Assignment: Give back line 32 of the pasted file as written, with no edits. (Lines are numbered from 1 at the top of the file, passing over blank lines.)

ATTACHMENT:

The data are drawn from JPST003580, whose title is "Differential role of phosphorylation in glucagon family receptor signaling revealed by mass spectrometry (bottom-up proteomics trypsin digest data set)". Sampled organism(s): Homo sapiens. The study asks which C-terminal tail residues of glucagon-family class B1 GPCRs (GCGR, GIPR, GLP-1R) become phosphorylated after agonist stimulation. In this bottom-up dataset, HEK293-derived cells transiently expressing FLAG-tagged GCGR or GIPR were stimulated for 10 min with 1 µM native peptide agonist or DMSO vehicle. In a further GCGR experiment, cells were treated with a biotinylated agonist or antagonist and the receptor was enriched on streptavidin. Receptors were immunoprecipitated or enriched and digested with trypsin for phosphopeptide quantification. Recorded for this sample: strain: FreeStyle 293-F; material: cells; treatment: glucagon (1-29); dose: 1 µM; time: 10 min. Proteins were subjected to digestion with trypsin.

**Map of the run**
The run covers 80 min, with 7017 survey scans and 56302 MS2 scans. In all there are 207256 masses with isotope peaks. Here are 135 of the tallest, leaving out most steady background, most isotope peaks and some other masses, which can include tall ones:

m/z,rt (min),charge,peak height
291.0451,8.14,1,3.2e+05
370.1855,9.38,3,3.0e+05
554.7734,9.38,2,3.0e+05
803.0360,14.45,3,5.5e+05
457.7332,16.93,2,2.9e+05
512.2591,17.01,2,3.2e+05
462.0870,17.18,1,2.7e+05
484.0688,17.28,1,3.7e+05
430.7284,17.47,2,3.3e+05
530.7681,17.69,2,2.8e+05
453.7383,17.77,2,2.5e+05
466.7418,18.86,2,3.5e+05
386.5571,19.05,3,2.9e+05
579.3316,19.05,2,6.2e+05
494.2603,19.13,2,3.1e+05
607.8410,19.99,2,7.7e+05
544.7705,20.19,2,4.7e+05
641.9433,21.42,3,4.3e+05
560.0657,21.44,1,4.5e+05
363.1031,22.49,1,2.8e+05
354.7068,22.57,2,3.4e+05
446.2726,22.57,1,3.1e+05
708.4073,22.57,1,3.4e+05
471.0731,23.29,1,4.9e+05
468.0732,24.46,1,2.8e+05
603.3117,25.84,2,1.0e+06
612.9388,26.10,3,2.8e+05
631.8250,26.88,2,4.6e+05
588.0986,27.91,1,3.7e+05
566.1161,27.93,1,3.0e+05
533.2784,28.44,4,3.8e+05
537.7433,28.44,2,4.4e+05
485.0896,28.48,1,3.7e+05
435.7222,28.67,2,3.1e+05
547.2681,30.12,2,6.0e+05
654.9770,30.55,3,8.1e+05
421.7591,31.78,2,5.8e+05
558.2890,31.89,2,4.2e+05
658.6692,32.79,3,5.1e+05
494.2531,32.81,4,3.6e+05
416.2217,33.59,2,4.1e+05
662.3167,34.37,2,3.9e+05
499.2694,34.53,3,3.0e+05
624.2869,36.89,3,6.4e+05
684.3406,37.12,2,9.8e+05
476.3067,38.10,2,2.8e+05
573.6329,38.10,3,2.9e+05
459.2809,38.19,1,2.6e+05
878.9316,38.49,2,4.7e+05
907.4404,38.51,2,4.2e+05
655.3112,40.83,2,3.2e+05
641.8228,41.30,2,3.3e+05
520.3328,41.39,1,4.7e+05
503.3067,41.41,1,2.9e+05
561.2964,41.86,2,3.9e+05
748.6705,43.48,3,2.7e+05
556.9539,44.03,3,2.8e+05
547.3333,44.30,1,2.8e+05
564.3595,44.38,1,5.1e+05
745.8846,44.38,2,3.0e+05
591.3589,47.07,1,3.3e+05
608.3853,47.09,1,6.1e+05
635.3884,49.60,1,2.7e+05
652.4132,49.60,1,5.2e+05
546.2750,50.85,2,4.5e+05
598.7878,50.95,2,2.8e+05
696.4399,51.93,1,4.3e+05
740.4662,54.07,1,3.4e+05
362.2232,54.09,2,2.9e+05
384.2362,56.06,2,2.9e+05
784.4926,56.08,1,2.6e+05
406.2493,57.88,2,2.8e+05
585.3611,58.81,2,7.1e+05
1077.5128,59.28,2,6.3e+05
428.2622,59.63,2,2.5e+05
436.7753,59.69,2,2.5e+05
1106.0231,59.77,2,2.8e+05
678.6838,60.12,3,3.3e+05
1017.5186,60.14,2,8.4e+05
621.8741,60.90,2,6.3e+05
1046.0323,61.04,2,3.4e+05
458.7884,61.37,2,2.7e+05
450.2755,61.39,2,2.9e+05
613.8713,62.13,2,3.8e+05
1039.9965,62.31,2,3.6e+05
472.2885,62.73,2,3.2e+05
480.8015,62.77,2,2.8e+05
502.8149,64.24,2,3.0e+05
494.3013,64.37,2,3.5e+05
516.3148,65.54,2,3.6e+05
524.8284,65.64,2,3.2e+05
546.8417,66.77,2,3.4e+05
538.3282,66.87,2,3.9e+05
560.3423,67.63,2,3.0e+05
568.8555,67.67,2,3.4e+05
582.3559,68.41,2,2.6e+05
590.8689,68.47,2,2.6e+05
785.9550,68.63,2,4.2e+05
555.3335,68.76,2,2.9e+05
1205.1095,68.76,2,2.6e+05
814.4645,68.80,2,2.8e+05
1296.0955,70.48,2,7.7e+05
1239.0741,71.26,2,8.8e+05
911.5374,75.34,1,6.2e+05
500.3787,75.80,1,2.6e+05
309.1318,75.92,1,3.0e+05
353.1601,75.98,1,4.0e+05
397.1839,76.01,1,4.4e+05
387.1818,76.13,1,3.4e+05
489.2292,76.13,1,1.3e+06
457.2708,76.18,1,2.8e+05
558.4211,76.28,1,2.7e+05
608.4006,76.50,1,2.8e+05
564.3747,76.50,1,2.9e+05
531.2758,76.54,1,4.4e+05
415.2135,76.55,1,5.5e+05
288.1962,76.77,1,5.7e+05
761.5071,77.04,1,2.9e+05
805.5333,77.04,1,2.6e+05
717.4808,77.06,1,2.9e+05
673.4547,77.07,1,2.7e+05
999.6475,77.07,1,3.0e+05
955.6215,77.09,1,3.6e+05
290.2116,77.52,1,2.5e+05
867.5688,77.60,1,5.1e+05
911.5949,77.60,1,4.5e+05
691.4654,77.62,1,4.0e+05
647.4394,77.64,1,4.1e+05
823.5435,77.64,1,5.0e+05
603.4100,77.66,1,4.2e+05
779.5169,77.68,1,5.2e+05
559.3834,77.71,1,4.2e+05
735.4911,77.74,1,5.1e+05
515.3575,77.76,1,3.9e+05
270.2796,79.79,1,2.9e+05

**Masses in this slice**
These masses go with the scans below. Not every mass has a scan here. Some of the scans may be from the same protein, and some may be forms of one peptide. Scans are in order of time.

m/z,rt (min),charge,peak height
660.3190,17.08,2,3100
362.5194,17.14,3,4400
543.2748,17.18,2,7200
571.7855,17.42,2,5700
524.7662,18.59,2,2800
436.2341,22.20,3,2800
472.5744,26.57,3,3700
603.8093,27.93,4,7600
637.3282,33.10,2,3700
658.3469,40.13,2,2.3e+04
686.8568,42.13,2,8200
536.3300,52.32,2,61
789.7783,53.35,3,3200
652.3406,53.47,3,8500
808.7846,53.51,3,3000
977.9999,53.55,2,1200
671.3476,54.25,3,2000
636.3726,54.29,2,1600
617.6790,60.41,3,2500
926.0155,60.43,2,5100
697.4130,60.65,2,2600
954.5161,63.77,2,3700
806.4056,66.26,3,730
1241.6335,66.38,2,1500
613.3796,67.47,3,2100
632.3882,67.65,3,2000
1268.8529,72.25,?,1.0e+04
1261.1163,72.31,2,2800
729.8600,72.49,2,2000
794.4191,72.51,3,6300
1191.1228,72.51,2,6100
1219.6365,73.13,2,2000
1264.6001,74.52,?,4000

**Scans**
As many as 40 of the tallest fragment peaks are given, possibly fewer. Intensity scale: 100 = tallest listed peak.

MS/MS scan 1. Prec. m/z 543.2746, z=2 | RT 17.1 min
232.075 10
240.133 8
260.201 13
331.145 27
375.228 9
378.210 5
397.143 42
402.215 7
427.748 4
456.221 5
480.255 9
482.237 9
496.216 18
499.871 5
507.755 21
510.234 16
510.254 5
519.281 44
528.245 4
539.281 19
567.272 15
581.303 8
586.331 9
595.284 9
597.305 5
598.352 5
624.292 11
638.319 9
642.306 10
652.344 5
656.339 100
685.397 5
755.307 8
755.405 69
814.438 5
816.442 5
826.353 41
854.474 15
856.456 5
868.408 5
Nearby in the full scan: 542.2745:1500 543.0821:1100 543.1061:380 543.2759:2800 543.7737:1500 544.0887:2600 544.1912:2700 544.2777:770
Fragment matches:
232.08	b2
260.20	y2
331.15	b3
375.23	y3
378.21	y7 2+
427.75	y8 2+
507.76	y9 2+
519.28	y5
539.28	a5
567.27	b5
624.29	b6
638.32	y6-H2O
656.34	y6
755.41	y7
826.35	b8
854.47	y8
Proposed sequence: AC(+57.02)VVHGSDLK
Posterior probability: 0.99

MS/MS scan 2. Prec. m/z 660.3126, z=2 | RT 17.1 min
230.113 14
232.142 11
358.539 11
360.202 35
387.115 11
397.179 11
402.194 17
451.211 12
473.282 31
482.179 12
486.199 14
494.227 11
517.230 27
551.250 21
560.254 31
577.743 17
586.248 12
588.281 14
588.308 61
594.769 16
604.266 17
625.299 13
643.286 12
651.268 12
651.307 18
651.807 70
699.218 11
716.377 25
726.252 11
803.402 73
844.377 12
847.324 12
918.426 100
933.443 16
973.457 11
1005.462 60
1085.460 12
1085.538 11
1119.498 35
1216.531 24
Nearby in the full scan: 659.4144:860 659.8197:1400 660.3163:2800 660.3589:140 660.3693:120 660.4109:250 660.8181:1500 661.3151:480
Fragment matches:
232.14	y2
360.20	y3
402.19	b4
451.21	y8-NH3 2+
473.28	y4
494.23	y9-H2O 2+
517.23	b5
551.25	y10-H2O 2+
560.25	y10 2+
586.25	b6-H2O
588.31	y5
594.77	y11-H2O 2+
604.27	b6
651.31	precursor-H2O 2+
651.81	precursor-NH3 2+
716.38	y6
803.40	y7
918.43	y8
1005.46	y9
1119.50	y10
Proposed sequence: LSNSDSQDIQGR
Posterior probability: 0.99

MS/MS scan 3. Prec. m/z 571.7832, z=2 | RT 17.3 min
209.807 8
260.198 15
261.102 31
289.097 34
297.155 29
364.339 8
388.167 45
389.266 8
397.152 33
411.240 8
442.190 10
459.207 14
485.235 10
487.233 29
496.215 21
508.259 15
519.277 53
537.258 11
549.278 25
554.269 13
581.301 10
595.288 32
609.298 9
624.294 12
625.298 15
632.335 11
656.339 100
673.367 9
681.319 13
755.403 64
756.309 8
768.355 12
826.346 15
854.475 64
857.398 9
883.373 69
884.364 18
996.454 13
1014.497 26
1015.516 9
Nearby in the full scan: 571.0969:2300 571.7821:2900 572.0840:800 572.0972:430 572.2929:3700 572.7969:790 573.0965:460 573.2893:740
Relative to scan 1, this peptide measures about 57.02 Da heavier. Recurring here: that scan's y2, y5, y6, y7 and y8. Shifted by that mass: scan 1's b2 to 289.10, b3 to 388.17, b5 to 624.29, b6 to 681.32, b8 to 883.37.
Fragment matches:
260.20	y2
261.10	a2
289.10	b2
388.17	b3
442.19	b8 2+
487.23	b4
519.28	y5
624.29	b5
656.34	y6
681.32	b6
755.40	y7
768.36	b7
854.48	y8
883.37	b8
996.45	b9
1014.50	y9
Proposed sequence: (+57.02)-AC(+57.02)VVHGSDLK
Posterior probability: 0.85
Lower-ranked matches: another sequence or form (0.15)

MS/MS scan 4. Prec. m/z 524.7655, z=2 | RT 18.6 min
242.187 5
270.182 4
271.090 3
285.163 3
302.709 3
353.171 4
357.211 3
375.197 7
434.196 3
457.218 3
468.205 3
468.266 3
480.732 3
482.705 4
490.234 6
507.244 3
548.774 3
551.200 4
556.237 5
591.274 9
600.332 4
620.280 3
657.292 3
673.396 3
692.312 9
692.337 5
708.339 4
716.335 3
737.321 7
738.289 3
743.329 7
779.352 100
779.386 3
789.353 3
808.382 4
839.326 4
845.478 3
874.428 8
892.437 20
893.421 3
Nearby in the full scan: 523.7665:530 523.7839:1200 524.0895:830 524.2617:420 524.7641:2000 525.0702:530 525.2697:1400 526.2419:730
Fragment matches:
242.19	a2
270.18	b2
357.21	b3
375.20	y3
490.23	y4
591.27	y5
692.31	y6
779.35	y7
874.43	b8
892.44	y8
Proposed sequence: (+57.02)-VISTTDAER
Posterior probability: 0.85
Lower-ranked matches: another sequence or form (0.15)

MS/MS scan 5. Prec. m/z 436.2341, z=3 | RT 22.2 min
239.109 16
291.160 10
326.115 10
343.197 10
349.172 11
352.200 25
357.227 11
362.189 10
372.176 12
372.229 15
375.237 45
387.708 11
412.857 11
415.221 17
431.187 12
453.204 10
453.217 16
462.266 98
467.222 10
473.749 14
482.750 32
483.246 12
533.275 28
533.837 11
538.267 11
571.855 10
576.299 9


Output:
631.8250,26.88,2,4.6e+05